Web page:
Tesla Model Y
Tesla unveiled its new all-electric Model Y crossover vehicle to an "underwhelming" response. Tesla CEO Elon Musk views the new Tesla Model Y at its unveiling in Hawthorne, California, on March 14, 2019. Getty Images/Frederic J. BROWN

Following the unveiling of the anticipated Model Y crossover vehicle from Tesla (TSLA), the company’s stocks took a nosedive Friday morning. The vehicle was reportedly “underwhelming” to Wall Street analysts that expected more out of the introduction.

Tesla stock fell about 4 percent in early morning trading, adding to the decline the shares have already recently seen. Tesla shares have lost $7.4 billion in market value in 2019, CNBC reported.

Tesla entered the SUV market with its Model Y electric vehicle offering as it deals with more competition in the electric vehicle segment and pressure to increase profits while lowering prices, CNBC reported.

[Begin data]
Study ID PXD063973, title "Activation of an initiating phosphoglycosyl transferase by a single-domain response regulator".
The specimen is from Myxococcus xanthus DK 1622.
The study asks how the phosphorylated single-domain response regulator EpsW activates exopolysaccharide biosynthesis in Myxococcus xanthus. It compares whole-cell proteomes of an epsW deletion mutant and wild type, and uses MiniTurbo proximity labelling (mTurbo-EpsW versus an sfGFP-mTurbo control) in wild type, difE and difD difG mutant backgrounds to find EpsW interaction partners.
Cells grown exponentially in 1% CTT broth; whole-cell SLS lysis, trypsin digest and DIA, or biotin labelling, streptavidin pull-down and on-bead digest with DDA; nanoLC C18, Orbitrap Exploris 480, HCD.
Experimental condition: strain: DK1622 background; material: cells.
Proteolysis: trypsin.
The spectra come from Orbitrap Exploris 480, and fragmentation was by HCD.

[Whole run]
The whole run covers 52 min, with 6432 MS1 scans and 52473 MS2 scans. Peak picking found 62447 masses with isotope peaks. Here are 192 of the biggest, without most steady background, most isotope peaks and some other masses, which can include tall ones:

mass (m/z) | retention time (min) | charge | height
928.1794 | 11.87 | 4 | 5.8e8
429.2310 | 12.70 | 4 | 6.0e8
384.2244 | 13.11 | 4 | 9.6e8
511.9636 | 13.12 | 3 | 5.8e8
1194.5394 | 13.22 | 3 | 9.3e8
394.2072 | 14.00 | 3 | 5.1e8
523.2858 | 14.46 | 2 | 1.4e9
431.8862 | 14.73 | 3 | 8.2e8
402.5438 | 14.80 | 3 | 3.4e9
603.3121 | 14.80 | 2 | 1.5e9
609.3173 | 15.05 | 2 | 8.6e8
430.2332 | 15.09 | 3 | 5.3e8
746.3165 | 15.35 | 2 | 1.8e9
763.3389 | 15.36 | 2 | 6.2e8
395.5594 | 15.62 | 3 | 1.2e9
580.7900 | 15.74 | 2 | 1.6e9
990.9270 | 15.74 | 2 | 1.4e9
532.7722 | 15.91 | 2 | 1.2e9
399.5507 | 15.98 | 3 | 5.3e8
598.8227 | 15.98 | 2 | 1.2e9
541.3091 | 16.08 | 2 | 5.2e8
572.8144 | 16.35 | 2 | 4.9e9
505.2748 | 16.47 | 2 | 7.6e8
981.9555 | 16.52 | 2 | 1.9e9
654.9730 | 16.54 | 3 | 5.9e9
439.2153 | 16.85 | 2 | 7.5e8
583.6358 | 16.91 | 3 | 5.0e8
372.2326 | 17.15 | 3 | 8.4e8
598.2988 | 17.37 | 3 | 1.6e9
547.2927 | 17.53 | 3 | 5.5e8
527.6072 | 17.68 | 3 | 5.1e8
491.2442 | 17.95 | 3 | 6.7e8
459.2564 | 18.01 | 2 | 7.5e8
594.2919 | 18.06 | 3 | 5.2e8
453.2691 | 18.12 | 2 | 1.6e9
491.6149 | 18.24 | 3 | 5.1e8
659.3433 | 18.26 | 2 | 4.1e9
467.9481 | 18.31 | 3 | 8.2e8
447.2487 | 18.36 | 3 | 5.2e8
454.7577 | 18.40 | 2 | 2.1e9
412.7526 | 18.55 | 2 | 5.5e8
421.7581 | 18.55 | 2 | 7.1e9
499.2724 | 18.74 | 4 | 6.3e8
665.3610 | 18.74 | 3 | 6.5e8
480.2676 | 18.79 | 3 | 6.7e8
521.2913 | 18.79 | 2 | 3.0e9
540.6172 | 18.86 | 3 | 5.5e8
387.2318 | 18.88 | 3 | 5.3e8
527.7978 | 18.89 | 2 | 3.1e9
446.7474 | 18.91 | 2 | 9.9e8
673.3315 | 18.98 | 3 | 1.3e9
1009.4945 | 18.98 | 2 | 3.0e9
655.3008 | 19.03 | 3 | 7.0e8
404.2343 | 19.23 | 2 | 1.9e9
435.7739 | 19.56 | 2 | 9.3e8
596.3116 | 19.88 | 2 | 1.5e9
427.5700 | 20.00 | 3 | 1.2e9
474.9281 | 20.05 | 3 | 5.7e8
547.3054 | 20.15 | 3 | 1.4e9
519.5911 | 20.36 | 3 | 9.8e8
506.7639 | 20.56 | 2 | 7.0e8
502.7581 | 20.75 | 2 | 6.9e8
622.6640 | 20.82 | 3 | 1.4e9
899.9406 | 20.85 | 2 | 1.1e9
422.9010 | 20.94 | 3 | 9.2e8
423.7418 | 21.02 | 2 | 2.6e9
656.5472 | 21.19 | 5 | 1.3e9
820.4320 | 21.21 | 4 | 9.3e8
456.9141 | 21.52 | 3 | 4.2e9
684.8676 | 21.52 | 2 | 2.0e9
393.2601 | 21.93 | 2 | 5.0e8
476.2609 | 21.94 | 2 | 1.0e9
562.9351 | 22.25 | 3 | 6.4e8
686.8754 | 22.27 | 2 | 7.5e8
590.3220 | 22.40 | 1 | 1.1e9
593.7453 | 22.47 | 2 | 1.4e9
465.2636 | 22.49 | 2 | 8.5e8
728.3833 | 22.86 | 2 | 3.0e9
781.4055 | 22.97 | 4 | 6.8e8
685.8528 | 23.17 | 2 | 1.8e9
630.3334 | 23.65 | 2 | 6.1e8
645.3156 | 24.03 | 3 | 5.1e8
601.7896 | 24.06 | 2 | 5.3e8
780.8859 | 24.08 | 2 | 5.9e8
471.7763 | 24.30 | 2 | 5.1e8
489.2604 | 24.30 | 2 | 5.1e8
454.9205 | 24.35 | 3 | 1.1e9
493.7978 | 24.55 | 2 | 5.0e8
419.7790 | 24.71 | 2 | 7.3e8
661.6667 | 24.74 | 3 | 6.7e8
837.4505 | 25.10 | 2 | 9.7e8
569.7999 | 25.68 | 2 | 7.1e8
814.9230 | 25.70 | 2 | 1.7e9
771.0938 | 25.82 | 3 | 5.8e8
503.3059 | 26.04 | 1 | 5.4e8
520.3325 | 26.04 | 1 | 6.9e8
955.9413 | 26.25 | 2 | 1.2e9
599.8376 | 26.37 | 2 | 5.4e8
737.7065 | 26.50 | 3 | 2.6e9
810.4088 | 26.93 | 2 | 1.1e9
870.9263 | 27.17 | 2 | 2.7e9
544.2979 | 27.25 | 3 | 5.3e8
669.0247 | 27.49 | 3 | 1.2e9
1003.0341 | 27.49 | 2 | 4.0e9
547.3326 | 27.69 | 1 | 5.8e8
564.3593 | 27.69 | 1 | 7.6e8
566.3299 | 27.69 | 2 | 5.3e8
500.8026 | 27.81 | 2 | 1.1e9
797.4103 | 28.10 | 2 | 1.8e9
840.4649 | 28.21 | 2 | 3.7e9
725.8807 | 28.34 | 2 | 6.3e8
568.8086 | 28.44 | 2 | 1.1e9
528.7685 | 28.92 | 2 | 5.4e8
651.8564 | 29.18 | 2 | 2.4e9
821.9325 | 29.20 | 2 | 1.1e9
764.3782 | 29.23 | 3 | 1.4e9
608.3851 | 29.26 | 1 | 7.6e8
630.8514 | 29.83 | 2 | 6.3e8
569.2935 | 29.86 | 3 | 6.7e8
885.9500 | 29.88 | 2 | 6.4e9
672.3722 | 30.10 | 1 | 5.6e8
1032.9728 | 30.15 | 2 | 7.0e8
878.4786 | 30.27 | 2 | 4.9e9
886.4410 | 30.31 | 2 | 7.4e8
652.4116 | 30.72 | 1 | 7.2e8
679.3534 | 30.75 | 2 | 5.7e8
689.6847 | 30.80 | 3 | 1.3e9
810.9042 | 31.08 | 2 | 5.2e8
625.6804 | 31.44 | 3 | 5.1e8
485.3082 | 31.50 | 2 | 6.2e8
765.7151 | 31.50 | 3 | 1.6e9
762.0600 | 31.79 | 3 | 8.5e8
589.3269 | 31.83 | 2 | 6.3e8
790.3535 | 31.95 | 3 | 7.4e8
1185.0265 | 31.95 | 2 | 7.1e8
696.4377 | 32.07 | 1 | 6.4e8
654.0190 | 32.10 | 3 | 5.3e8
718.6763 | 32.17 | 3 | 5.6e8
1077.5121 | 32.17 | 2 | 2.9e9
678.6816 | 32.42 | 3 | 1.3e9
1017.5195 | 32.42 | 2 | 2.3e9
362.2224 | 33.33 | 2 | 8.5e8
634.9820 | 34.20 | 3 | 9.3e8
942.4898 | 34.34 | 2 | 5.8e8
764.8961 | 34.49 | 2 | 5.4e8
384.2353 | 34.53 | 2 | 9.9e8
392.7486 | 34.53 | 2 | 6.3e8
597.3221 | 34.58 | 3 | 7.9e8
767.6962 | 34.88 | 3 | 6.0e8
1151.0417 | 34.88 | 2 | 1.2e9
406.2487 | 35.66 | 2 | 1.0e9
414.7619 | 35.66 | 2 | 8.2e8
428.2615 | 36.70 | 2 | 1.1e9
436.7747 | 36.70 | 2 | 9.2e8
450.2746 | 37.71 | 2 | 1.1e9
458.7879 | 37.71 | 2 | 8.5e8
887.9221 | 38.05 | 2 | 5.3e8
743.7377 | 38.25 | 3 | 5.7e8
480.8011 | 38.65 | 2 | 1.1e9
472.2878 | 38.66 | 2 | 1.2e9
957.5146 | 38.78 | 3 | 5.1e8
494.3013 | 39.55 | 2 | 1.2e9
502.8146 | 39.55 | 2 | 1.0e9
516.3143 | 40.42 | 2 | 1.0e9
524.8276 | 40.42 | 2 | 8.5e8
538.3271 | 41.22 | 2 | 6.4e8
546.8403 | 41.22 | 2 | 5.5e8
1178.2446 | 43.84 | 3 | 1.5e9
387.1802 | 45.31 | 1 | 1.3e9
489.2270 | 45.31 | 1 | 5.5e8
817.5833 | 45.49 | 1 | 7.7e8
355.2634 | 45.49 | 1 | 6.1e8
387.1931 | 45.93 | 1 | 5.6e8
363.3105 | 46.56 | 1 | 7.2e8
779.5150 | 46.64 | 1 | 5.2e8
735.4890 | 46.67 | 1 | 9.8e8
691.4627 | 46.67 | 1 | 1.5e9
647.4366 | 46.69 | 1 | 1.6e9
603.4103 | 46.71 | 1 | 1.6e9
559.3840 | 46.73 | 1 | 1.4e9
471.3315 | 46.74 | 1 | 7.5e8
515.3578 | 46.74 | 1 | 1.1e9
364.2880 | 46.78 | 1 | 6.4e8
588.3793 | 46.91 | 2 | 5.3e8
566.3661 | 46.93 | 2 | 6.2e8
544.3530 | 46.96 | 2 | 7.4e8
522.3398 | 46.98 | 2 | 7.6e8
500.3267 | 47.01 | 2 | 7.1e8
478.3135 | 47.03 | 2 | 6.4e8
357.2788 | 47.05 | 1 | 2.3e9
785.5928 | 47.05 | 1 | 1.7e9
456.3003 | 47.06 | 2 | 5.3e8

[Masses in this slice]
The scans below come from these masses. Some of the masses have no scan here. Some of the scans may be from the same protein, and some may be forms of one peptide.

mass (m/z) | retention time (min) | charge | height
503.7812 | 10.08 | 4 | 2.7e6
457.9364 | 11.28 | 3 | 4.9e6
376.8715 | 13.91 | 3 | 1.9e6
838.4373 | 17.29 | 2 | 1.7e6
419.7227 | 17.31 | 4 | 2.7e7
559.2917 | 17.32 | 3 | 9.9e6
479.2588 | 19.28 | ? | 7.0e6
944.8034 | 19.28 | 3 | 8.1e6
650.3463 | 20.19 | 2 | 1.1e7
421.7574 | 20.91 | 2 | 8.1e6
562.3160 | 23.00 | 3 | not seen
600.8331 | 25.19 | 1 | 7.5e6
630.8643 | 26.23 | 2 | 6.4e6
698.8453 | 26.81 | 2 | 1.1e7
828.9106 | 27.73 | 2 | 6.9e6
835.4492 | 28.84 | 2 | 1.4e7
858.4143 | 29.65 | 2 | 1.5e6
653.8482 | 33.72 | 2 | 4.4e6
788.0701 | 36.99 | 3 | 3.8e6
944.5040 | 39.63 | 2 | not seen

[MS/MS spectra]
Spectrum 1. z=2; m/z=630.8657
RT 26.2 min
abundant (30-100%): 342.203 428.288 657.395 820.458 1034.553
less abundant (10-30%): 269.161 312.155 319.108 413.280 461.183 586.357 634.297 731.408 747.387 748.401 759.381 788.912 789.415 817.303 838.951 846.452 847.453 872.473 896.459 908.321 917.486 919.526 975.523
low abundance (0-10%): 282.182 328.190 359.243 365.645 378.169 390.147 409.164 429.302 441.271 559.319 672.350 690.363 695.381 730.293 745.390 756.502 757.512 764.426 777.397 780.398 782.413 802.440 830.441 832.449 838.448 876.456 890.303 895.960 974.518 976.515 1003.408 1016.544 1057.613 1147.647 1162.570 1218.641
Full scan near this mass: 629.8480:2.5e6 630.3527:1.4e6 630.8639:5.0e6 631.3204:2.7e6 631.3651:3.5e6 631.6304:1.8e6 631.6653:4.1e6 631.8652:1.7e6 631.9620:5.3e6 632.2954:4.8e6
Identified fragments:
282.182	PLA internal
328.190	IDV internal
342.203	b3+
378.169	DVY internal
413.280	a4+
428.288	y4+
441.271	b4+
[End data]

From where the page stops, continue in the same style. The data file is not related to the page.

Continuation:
"It's wild to think about, 11 years ago today we'd made literally one car. And a year from now we'll have made a million," Tesla CEO Elon Musk said.

With a price tag of $39,000 to $60,000, the Model Y is 10 percent larger than Tesla’s Model 3 midsize sedan with seven seats, panoramic glass roof, and 66 cubic feet of cargo space, according to Musk. A prototype of the vehicle was unveiled at the Tesla Design Center in Hawthorne, California, on Thursday.

During the company’s shareholder meeting in June, Musk stated the first deliveries of the Model Y would be slated to begin in the first half of 2020 followed by higher priced models in fall 2020 and spring 2021 for the $39,000 version.

According to the research note of Wedbush analyst Dan Ives, the Model Y could give Tesla a significant advantage. He said the market for crossovers is “massive,” which could allow the Model Y to make up 15 to 20 percent of the company’s overall unit sales.

Shares of Tesla stock were down 4.87 percent as of 2:33 p.m. EST on Friday.